Author Topic: Song For The Dead (Literary Fiction)  (Read 402 times)

Online jersey7152002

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Song For The Dead (Literary Fiction)
« on: August 22, 2022, 03:16:00 PM »
My name is _________________ and I'm seeking representation for my manuscript Song For The Dead, a piece of literary fiction clocking in at about 80,580 words. I saw (personalized thing) and I was wondering if you’d be willing to take a look.

“We must choose to live in the light or live in the dark and I’ve made my choice.”

That’s the suicide note of Mason Ellis, 18-year old Mason Ellis, a Jersey Shore aspiring rock star whose messy and complicated life comes to a horrible end.

In his absence, those left behind have to also make that same choice.

Mason’s brother Declan tries to write his brother’s life into fiction, wrestling with his own sexual identity in the process, while his widowed mother Jane guides her only remaining son through grief, pain, and new love. His bandmate Jake steals Mason’s song and catapults himself into a life of fame, fortune, and excess, leaving his mother Helen and brother Elijah behind and betraying Mason’s memory. Mason’s girlfriend Lizzy, racked by guilt at what she knew before Mason died, tries desperately to keep her friend's memory alive, but her guilt ultimately forces her to the same crossroads Mason faced. In the background, an increasingly unhinged group of nationalists called The Liberators threaten to destroy the country from the inside out, sending our cast of characters on a collision course with personal and national heartbreak. With each chapter told from a different character at a different point in the future, Song For The Dead is a story about grief and pain, but also about how we take that pain and use it. We all have to make the same choice as Mason, and our characters, for better or worse, come to understand that by story’s end.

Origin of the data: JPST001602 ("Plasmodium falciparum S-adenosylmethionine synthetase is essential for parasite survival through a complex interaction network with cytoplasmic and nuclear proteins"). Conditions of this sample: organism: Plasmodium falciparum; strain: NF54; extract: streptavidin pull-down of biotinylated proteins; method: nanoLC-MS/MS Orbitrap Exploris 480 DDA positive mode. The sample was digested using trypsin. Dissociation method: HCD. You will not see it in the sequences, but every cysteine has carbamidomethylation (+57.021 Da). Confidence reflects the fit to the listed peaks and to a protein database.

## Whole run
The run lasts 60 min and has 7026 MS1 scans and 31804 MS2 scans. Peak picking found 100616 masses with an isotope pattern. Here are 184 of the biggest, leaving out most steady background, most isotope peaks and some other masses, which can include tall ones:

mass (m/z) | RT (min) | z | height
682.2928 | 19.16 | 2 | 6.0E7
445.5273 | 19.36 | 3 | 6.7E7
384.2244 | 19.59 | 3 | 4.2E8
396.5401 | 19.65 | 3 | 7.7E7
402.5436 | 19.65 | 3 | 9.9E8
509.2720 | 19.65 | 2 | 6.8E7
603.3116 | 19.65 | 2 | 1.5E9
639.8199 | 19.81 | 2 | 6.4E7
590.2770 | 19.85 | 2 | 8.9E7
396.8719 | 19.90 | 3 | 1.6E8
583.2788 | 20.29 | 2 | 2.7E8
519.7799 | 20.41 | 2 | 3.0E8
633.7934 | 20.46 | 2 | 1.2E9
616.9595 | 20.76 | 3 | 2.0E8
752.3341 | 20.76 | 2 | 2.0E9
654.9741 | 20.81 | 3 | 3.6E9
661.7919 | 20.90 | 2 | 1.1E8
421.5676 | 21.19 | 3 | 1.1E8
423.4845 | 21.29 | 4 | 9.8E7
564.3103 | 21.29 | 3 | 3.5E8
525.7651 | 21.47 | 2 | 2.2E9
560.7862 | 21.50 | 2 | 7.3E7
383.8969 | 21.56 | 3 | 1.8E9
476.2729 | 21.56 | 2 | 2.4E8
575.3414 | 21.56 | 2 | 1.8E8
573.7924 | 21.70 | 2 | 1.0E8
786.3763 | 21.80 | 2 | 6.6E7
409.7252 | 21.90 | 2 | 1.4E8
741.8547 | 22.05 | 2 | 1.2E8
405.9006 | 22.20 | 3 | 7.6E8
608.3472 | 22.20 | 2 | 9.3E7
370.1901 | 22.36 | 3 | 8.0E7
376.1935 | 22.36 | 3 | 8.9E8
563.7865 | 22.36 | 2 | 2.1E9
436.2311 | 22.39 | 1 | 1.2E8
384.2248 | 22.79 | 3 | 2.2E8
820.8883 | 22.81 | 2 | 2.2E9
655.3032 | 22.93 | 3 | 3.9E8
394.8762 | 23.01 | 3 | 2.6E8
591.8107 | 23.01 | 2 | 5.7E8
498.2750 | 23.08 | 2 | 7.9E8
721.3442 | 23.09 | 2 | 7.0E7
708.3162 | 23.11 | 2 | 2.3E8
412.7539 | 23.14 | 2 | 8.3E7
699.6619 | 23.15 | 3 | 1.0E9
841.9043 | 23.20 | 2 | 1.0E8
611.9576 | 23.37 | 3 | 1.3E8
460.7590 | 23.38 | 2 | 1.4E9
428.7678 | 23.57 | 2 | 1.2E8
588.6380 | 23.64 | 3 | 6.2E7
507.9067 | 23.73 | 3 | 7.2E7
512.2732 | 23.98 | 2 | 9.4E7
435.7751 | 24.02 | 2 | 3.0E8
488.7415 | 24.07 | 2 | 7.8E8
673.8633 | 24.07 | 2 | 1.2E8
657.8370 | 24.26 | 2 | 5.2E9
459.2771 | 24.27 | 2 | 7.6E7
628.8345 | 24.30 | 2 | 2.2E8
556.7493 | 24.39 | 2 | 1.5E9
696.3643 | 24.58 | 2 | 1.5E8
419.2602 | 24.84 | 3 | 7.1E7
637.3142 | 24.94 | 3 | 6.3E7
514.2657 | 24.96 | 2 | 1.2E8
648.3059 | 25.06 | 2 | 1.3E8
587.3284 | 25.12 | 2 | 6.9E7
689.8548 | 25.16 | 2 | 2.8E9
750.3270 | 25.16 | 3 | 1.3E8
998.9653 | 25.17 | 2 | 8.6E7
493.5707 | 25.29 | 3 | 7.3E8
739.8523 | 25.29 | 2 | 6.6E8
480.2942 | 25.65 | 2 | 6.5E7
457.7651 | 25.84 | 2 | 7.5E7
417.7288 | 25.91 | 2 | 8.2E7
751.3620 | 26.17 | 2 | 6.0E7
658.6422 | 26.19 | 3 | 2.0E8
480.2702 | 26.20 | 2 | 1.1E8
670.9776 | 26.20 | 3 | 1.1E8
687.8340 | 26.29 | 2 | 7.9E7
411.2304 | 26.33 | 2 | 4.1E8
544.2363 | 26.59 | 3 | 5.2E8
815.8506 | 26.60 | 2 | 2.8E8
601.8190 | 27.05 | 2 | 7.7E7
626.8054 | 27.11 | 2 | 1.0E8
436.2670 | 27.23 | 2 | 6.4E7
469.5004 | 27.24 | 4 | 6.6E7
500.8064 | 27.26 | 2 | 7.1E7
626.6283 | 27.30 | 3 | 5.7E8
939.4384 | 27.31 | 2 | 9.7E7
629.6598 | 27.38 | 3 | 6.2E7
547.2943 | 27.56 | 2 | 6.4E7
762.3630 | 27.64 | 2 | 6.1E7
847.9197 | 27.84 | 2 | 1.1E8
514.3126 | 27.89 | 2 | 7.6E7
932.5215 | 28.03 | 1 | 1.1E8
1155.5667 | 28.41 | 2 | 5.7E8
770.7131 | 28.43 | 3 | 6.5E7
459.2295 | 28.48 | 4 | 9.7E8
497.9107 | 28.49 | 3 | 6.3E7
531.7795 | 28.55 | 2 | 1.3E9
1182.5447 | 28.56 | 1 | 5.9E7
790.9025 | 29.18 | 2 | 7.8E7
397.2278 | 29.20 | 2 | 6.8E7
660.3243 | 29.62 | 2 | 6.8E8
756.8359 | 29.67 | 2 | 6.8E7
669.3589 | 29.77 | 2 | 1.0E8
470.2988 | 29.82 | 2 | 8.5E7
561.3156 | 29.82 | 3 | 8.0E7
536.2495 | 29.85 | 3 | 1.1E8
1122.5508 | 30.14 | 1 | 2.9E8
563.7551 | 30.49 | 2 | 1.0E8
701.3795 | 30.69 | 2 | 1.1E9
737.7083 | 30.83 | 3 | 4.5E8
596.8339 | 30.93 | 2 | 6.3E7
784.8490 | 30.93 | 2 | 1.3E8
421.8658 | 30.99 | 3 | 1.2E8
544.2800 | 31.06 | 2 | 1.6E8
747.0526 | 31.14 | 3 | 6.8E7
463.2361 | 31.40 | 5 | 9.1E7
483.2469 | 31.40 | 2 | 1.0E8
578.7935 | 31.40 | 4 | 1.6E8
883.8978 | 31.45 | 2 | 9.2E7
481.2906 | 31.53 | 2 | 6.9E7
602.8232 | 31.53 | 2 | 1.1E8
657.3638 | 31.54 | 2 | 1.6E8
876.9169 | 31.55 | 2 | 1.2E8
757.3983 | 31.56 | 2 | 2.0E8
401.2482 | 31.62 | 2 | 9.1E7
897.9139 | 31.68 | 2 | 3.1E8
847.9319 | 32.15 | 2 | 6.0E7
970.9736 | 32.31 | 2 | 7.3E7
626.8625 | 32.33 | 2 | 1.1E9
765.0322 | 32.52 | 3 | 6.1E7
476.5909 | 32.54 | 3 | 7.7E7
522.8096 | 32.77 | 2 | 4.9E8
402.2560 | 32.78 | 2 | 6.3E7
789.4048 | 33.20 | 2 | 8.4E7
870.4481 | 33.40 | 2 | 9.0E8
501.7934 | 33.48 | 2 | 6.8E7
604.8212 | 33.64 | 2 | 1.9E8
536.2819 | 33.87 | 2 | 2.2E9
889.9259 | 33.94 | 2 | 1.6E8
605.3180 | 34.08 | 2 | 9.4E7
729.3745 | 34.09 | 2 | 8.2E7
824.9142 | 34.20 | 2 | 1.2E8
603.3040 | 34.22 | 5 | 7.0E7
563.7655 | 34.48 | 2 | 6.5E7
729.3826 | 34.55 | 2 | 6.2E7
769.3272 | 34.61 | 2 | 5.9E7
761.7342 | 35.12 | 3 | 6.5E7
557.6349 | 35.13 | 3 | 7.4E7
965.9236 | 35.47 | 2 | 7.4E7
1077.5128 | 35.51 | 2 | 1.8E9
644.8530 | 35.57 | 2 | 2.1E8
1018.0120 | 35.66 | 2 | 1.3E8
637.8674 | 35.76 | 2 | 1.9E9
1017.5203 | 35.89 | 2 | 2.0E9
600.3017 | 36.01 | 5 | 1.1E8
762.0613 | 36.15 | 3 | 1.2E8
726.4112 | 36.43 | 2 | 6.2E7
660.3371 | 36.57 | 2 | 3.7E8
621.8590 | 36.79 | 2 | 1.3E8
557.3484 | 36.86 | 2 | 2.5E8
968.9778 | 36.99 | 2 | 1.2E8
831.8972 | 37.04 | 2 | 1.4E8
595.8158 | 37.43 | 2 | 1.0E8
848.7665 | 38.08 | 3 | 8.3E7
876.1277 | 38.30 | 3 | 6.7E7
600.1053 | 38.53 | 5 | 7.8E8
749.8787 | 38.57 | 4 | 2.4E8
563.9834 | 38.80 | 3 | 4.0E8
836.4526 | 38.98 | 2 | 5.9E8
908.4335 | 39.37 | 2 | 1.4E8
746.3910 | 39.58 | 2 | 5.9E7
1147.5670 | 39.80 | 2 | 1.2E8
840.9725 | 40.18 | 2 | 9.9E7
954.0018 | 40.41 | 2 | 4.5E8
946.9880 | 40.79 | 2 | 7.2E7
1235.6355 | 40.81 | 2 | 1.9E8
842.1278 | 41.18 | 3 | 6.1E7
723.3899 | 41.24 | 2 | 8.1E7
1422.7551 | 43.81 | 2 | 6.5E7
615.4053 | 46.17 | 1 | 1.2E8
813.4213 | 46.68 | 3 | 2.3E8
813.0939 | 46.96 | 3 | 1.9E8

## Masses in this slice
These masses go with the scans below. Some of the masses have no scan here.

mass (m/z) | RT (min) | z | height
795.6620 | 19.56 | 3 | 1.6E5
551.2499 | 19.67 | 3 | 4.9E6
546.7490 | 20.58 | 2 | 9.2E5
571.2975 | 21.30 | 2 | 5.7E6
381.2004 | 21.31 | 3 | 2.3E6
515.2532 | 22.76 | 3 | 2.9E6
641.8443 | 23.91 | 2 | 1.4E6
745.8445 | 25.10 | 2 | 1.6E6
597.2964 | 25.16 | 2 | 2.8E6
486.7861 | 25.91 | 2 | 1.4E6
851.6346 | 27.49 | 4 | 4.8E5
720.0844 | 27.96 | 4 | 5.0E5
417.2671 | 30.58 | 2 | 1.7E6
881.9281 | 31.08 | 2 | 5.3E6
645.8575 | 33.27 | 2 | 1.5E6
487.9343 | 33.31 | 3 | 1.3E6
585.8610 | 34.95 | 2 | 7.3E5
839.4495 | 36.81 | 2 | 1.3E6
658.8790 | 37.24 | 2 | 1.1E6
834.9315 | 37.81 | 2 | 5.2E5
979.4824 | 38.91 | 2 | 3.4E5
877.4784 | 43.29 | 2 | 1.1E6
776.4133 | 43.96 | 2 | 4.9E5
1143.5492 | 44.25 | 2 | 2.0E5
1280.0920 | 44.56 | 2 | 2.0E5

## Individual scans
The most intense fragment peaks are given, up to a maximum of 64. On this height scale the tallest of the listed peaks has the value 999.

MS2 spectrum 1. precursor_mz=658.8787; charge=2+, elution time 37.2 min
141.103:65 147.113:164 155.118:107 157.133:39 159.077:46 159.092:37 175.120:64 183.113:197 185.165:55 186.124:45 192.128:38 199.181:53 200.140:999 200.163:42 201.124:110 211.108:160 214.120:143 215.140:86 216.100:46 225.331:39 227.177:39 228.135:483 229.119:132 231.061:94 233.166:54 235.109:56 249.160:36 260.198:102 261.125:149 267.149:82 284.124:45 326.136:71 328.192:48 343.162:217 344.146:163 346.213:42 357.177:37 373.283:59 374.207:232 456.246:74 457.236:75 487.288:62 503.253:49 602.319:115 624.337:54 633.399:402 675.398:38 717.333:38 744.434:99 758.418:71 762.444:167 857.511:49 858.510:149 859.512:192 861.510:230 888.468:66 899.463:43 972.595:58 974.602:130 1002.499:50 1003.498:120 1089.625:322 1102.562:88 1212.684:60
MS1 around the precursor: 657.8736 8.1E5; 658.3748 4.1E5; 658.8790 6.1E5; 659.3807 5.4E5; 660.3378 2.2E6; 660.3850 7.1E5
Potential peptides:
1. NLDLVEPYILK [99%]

We move, as the narrative progresses, from tremendous darkness to, in the final pages, light and hope. The last chapter is the only one in the narrative from Mason's perspective—a portion of the novel that borderlines on the speculative. And maybe...just maybe...it's the ending he deserved, not the one he got. Stories are the places we can say goodbye, ask for forgiveness, tell somebody we love them before they go. That is what stories do: they allow the impossible to become possible—even taking impossible pain and transforming it into something like love.

I edited this manuscript with author ______________________ in the summers of 2020 and 2021. I recently completed a manuscript sweep with agent ___________. I have an M.F.A from _____________ and I’ve published short stories and flash fiction in the following magazines: ______________.

I’ve pasted the requested pages below. I would be happy to send more should you be interested.

Sincerely,

______________________

Offline Pineapplejuice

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Re: Song For The Dead (Literary Fiction)
« Reply #1 on: August 24, 2022, 05:42:37 PM »
My name is _________________ and I'm seeking representation for my manuscript Song For The Dead, a piece of literary fiction clocking in at about 80,580 words. I saw (personalized thing) and I was wondering if you’d be willing to take a look.

“We must choose to live in the light or live in the dark and I’ve made my choice.” ( This feels a bit like cheating, using dialogue, but it did catch my attention. The risk is that the agent may think it's cheating.

That’s the suicide note of Mason Ellis, 18-year old Mason Ellis, a Jersey Shore aspiring rock star whose messy and complicated life comes to a horrible end.

In his absence, those left behind have to also make that same choice.